Question to: Patricia McKenna
Issue: Lisbon Treaty
Question sent by

I agree with everything in your reply to Paddy Keogh especially what you have to say about the exploitation of workers. We all know that we have entered an era where most of the work will be done by computerised machines and we need a completely new approach to work. The employers are obviously delighted with the status quo. The government are all at sea.
Perhaps you could put the skids under our trade unions.
Reply from
Patricia McKenna

Dear ,

Thank you for your question.

It now seems that it is down to wage competition between different regions of the EU and the departure of Dell to Poland is just one example. So are the numerous individuals from other member states who are being pushed to work for less than the minimum rate in service stations and shops around the country. Employers are very happy with this situation and also with the fact that inevitably general wage rates will follow-­ assisted in some instances by the latest series of judgments from the ECJ.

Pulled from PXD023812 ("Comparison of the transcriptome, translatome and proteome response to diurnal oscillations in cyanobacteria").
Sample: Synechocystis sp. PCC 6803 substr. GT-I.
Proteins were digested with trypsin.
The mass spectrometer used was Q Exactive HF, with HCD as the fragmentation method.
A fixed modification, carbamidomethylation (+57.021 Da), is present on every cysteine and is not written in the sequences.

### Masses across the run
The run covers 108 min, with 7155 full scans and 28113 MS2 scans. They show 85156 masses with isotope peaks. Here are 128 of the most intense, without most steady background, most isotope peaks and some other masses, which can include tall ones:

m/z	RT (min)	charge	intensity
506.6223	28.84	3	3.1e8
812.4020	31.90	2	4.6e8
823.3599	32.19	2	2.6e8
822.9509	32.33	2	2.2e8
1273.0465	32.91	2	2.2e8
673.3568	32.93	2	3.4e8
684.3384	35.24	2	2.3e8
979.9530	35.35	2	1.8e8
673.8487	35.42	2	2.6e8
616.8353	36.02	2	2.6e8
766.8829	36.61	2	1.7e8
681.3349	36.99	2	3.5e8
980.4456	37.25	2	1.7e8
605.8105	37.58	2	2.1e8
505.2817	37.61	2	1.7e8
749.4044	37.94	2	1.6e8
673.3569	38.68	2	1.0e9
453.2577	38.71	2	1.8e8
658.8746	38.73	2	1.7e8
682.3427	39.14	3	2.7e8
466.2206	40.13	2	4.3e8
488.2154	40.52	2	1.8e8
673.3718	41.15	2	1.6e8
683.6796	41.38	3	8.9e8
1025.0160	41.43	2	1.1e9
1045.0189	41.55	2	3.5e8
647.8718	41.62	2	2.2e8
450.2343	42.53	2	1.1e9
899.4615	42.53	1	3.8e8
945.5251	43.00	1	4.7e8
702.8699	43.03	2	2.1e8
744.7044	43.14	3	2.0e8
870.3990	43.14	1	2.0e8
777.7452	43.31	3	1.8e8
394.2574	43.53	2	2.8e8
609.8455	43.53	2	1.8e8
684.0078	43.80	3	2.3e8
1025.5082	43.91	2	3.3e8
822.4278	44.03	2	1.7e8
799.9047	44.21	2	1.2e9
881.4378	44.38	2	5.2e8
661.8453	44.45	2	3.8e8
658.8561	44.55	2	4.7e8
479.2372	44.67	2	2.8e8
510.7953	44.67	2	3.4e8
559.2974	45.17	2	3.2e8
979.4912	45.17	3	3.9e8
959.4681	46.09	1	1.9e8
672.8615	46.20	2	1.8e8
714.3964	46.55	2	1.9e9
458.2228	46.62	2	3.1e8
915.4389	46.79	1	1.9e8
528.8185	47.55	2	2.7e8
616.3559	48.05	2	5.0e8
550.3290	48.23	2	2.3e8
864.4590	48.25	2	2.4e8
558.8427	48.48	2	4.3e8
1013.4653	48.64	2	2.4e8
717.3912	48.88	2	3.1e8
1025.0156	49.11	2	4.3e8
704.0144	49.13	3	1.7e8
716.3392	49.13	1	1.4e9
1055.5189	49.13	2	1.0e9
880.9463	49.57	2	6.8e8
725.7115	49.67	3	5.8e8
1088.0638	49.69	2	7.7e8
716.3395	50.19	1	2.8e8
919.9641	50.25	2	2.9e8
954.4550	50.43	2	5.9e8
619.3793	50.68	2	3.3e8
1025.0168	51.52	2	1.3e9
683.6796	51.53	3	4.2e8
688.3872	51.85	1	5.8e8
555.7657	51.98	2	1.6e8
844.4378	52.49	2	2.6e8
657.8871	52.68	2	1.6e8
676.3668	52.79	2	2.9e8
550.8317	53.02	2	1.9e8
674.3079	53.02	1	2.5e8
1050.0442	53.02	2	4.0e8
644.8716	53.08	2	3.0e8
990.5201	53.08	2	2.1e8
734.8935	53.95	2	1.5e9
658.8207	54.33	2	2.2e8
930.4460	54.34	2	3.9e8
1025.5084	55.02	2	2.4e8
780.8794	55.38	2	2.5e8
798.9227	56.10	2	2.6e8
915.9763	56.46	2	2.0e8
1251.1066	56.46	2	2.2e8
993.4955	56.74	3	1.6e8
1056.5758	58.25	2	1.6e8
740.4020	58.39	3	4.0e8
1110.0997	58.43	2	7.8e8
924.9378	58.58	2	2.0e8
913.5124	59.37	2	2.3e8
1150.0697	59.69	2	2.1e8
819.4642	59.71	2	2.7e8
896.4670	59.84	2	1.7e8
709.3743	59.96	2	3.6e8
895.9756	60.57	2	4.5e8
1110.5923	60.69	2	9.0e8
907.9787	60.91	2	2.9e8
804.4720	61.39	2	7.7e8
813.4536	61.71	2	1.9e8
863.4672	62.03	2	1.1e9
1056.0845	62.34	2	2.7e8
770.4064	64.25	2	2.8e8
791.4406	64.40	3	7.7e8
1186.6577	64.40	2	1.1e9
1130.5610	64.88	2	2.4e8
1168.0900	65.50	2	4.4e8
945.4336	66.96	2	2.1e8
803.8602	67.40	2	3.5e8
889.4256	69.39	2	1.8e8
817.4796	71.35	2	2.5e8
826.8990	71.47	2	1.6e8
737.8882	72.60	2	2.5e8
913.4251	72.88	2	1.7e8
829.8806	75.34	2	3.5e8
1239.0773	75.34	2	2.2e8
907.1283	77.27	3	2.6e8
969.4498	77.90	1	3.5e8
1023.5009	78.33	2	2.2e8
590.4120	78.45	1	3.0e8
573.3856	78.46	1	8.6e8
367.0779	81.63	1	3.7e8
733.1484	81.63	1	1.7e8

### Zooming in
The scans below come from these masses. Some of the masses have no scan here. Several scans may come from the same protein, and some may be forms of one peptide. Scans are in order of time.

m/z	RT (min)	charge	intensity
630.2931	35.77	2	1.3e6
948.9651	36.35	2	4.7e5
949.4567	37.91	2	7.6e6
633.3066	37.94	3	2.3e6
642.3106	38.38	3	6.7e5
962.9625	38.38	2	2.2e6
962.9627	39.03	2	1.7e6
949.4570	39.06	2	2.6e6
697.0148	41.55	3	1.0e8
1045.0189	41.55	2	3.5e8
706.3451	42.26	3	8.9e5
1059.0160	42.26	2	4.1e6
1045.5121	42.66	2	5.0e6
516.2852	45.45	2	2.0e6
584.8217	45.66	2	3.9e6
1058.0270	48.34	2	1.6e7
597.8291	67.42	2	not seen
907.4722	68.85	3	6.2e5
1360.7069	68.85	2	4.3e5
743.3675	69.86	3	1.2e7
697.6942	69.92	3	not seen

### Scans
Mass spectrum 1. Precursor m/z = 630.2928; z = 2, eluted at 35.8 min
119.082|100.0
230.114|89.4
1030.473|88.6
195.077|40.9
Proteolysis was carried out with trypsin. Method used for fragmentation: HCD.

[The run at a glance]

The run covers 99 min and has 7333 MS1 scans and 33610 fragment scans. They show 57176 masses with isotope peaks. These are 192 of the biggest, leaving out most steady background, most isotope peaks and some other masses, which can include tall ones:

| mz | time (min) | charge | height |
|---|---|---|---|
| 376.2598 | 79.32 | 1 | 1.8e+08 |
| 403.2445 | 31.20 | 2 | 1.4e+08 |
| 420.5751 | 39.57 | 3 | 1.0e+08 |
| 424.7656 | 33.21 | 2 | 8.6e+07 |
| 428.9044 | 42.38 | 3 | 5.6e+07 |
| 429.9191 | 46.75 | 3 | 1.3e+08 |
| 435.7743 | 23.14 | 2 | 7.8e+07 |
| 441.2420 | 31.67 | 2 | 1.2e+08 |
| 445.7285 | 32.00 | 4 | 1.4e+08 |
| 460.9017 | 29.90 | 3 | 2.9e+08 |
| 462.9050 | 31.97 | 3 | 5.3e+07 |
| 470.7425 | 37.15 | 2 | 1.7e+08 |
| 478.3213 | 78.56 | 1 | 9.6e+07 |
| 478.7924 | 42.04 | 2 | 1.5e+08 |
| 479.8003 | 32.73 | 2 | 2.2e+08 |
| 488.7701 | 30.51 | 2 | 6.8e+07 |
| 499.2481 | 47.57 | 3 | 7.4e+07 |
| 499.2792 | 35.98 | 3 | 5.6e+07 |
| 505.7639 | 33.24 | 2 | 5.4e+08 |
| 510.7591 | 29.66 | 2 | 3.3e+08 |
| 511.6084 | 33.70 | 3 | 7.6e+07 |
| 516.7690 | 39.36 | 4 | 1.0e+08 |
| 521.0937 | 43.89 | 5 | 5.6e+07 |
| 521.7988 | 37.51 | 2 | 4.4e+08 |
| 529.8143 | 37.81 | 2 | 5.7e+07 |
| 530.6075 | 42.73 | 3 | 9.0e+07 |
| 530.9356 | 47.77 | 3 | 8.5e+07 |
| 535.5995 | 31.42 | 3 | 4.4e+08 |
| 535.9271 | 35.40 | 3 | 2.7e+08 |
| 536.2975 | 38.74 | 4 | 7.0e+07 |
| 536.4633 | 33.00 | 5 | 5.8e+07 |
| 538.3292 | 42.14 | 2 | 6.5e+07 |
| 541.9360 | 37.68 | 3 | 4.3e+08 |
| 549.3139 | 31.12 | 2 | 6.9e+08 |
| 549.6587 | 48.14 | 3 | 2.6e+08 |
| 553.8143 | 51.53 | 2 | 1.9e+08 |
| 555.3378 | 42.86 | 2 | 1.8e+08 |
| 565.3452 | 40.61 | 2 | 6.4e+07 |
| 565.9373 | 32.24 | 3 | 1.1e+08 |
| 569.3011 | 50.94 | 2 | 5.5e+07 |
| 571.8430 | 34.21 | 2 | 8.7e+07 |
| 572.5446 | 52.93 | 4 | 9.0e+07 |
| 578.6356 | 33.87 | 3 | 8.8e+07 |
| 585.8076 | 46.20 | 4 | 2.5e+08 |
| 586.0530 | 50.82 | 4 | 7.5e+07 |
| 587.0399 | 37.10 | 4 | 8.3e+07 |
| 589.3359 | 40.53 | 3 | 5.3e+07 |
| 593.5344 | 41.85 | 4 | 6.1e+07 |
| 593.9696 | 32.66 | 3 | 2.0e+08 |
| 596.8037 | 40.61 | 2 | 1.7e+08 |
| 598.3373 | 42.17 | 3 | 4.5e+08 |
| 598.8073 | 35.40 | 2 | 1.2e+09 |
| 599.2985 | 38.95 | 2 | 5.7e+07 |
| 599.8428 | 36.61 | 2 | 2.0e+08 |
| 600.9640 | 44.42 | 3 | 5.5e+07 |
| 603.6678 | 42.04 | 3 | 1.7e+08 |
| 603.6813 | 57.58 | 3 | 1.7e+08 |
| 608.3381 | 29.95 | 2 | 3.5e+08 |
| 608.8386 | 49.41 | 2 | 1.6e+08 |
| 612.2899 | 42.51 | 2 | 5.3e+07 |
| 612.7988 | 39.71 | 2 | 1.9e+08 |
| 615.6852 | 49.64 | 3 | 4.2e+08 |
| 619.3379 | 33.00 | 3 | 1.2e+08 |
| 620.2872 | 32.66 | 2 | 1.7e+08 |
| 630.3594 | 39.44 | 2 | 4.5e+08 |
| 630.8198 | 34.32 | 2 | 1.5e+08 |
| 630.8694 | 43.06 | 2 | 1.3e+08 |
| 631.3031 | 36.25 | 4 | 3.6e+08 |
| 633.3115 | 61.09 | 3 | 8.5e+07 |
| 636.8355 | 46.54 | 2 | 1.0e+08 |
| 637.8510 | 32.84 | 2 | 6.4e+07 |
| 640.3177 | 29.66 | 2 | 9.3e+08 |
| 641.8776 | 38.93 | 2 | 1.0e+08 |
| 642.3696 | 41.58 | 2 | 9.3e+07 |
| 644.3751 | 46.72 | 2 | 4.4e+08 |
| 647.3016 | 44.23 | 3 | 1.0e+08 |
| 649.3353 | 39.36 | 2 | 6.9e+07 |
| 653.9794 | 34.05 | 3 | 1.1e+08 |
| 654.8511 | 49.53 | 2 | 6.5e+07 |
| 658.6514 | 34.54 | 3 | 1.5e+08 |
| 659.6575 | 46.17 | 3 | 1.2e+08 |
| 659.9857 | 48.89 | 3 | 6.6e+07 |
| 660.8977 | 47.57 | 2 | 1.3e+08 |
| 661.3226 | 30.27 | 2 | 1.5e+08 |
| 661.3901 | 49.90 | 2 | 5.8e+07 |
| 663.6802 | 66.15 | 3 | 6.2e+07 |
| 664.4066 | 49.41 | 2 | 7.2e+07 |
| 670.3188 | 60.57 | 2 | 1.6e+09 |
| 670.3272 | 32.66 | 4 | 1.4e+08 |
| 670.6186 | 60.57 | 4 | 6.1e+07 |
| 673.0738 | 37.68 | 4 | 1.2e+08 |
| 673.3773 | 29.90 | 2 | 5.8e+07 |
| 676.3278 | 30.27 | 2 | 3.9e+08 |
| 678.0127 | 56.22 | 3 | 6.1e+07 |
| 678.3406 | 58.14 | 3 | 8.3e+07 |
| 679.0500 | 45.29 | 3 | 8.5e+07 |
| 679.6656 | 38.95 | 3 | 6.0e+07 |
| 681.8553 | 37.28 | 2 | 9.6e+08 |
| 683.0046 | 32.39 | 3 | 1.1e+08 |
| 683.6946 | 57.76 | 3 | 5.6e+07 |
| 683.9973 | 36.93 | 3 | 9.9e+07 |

The trade union leadership has been enmeshed in a corporatist structure for the past two decades. They conceived of themselves as co-legislators and partnership wage rates were struck on the basis of ESRI/NESC reports.

Now, the government and employers are not interested and the terms of the last National Agreement have been forgotten about. In effect employers will have achieved a wage cut of between 6 and 16% depending on whether they are within the public or private sector.

Therefore, the first thing to do is to fight for the implementation of the terms of "Towards 2016" otherwise­ what point is there in being in a union if they don´t pursue the terms of an agreement that they negotiated and recommended. Then, new ways of working can be considered and if necessary agreed in the normal manner.

But you are correct when you state that unions need to waken up and very fast and begin to provide considered leadership to their members.